An article published at Tech in Asia highlights the things that Ma thinks about the climate change problem.
He said that China’s business leaders are on the same page – recognizing that ‘environmental problem’ is a serious problem. Ma believes that the authorities, the media and business leaders must work together in solving the issue.
But just as how personal is pollution climate change for him? It is not a passion but a concern and worry, recounting an incident in his early life.
He almost drowned in a lake when he was 12 years old because it was too deep. Not when he revisited it a few years ago – the lake is now DRY.
“It's too late to complain about whose fault it is.” - Jack Ma
5. Vinod Khosla (Khosla Ventures)
Khosla’s been a driving force in Silicon Valley’s investments into ‘clean technology’, and the movement or campaign in raising California oil’s tax. He believes that what was an earlier problem on ‘global warming has become a climate crises’ that we have to deal with.
In a related statement to the ‘Committee on Environment and Public Works’, Khosla said that the coal power’s immense carbon dioxide emissions and pollution ‘loom over the skies like a dark cloud.’ He said that such directly impacts healthcare costs – and health.
Citing, he noted that power plant pollution leads to 24,000 premature deaths annually, based on 2004 study published at the American Lung Association (ALA).
“I'm a fiscal hawk. I vote against all taxes, but I do believe the environment, and climate change, is a bigger issue than fiscal deficits are as a risk to the nation.” - Vinod Khosla
But private sectors and even the world’s deepest pockets might not be able to realize the goal by themselves. They could definitely use help of the government and other world leaders that came together with the mission of reducing emissions and its effects on climate change in the Paris Agreement (22 April 2016, same day as the Earth Day 2016).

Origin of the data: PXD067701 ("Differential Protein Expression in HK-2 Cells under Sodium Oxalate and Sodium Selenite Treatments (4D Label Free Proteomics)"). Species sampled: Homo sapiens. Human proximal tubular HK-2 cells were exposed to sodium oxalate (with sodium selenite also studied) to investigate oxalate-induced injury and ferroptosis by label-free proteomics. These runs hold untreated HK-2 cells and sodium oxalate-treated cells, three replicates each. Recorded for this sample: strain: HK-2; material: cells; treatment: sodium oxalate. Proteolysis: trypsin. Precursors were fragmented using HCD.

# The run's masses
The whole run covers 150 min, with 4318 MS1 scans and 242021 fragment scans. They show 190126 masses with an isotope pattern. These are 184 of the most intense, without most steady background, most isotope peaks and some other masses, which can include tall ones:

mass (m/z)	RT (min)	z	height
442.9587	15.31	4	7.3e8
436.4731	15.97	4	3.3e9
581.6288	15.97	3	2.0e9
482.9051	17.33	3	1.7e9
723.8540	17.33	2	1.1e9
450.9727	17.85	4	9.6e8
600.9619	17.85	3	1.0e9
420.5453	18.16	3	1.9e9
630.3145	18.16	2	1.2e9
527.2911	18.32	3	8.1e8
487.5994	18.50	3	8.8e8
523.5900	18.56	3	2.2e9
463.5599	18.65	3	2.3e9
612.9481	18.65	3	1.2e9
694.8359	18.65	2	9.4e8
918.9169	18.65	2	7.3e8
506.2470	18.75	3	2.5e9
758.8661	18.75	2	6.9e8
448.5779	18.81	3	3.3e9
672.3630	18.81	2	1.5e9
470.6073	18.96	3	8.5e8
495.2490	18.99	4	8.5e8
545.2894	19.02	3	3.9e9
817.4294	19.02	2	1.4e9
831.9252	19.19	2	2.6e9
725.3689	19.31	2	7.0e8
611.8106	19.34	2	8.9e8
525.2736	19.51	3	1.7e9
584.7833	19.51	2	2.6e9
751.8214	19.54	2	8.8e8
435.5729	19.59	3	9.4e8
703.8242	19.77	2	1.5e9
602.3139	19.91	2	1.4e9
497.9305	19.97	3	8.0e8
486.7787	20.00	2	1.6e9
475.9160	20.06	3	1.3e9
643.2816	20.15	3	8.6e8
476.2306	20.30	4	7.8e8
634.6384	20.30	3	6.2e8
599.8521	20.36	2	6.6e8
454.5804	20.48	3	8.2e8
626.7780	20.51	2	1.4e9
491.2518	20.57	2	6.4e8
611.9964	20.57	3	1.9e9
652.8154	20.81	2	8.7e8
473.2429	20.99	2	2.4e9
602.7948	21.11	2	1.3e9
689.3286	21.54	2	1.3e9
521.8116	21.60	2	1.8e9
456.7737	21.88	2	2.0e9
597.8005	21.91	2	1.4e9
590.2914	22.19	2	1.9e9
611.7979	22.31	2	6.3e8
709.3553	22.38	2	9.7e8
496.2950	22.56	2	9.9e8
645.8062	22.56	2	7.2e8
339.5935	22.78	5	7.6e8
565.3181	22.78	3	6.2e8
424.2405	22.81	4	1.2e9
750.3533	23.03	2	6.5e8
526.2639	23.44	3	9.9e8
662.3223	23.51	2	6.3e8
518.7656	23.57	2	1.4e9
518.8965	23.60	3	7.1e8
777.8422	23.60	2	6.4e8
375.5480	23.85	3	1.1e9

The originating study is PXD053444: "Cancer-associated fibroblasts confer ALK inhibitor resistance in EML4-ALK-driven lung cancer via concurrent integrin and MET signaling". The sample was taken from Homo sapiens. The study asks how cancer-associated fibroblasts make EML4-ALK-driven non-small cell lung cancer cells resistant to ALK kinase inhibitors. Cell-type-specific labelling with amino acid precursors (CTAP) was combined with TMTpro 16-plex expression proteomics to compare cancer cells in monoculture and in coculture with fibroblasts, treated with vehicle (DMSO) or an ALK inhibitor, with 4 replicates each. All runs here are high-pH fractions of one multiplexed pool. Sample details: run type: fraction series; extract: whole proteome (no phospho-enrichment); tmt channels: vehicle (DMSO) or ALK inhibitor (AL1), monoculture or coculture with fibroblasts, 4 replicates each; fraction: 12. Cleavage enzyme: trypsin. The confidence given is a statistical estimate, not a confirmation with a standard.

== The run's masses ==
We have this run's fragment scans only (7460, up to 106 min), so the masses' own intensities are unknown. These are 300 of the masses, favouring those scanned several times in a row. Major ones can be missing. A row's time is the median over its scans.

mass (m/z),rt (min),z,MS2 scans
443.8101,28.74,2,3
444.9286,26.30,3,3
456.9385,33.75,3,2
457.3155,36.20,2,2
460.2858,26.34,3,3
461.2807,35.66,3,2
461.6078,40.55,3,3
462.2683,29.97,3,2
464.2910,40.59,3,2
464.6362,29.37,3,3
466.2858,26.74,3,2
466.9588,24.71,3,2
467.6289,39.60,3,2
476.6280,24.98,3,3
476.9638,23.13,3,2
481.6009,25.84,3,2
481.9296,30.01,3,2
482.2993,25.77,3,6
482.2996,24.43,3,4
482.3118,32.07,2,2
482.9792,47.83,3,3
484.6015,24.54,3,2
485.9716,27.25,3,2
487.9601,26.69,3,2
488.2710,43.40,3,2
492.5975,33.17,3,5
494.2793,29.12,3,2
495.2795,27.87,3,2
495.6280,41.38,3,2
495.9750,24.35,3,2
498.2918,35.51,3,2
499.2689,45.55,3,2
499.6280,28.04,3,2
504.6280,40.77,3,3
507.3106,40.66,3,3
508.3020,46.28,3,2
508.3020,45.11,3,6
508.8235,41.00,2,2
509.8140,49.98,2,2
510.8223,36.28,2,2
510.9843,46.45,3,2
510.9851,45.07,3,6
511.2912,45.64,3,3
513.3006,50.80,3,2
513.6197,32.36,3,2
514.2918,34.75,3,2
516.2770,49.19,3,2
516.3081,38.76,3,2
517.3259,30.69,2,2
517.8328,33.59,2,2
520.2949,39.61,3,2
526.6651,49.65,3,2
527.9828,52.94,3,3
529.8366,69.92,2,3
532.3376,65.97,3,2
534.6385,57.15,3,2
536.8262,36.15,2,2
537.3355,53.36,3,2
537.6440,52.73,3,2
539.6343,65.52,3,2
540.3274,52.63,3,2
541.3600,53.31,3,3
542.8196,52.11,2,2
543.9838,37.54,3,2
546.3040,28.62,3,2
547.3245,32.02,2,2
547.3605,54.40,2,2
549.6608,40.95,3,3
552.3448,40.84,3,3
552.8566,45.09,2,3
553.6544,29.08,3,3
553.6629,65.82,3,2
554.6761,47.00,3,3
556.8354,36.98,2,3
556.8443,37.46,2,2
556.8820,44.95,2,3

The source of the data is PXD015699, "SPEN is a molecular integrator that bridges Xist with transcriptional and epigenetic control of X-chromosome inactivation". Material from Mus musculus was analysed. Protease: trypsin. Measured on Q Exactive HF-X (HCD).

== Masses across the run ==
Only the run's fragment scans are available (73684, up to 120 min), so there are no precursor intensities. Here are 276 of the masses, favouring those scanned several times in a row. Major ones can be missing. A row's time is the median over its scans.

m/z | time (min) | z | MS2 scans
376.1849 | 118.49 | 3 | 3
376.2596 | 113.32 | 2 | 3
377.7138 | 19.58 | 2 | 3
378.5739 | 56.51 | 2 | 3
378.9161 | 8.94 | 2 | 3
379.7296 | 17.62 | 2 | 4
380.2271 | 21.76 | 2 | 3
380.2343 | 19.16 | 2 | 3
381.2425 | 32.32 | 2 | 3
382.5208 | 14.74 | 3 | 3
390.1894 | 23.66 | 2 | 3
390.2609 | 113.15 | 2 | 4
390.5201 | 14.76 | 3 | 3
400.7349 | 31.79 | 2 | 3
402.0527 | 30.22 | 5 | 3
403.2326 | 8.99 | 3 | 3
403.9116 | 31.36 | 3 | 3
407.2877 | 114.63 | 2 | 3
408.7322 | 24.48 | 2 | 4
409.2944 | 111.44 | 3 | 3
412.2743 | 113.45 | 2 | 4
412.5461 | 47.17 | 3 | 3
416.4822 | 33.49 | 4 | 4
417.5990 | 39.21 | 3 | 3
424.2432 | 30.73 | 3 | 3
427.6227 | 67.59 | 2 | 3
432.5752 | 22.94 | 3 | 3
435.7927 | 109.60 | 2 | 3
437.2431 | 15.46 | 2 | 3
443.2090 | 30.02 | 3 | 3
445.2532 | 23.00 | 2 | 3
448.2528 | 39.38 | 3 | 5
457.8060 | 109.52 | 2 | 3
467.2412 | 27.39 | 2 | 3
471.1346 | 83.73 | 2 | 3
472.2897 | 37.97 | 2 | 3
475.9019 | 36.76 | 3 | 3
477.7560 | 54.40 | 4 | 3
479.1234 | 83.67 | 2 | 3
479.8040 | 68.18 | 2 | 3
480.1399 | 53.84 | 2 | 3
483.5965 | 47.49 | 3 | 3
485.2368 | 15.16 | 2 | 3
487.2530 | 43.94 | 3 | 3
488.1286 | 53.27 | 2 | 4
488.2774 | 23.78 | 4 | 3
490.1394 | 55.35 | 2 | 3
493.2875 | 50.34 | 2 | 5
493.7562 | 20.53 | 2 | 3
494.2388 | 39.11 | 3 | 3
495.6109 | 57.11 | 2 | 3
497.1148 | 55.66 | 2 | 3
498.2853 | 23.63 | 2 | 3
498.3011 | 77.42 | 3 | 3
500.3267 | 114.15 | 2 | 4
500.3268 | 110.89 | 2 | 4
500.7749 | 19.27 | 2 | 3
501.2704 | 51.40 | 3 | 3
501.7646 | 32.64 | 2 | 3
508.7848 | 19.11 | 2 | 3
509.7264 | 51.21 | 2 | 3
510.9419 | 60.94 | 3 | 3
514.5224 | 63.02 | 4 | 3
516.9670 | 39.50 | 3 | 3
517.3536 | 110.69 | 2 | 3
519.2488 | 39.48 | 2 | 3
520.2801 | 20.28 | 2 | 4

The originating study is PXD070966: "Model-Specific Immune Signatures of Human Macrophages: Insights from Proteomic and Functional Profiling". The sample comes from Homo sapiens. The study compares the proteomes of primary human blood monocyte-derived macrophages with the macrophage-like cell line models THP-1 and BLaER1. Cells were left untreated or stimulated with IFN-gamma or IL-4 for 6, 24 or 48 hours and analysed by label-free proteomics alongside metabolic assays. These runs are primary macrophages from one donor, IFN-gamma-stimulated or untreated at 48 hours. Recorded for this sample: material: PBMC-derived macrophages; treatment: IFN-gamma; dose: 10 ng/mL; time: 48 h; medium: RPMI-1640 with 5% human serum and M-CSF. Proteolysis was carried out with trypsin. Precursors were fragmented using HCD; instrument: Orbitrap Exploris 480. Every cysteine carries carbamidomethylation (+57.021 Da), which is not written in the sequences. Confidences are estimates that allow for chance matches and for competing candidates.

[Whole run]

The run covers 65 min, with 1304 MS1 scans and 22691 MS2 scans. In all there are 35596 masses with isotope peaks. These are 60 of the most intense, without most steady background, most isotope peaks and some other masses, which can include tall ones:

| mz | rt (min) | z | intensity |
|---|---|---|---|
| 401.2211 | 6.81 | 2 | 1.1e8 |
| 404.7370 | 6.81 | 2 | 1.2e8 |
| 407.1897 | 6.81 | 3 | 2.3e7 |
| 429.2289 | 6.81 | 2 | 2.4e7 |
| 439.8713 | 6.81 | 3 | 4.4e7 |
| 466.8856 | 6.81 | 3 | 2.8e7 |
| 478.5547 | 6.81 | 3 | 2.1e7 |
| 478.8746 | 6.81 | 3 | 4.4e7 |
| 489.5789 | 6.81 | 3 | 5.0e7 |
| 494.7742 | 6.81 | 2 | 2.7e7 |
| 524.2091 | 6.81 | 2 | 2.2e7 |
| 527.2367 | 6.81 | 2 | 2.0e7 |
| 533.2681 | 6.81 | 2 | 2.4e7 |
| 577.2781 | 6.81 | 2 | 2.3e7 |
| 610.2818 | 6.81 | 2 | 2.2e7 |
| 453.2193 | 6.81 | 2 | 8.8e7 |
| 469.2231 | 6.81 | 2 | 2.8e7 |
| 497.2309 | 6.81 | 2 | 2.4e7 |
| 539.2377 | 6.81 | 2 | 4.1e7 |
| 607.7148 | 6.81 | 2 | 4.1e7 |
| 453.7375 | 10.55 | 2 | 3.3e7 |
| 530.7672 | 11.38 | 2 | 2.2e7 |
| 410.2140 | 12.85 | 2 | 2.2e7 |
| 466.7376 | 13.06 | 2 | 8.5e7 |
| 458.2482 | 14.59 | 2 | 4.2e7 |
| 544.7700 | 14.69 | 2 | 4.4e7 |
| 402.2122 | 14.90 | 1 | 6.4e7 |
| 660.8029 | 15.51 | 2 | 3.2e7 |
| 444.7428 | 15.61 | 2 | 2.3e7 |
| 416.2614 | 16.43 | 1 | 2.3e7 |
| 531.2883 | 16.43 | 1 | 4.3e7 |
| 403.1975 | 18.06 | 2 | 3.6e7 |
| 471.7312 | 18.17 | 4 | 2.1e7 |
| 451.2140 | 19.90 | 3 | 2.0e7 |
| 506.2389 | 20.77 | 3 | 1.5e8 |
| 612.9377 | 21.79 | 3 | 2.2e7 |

Governments agreed of a long-term goal of keeping the rising average of global temperature to below 2°C above pre-industrial levels.
And with the best available science, they envision undertaking rapid reductions thereafter.
But the next decade will be critical if the world stick to the agreement, according to scientists.And as early as now, the world has to take action on the two ways of reducing carbon emissions – slashing man-made emissions and restoring carbon sinks.
[Brian Walsh, a World Bank consultant, and his team studied fossil fuels, food production, land use, bio energy, and agriculture and accounted for natural ecosystems to dig deeper and find out where carbon emissions come from and where they go.]
In order to realize goals, the study recommended reducing fossil fuel use (and dependence) to up to 25% of the global energy supply, and deforestation to achieve a 42% decrease in emissions by 2100.
Man’s battle to save the earth is still a long, long way to go. It is no easy undertaking and not a problem to solve in the next two decades either.
But while climate change is a significant cause and saving the earth from its destruction is many times taken as a farfetched idea, these billionaires are committed to investing in new energy technologies.
They aim to discover, fund and aid green businesses to grow and work with more than 20 countries to increase basic research investments, which could open doors for breakthrough ‘clean energy’ innovations.
Where are all these things taking us? Nothing is certain at this point. Truth be told, man’s quest to save the earth from destruction is still in its infancy stage. More has to be done, of course.
But at least, we’re heading that direction - thanks to the initiatives of these billionaires.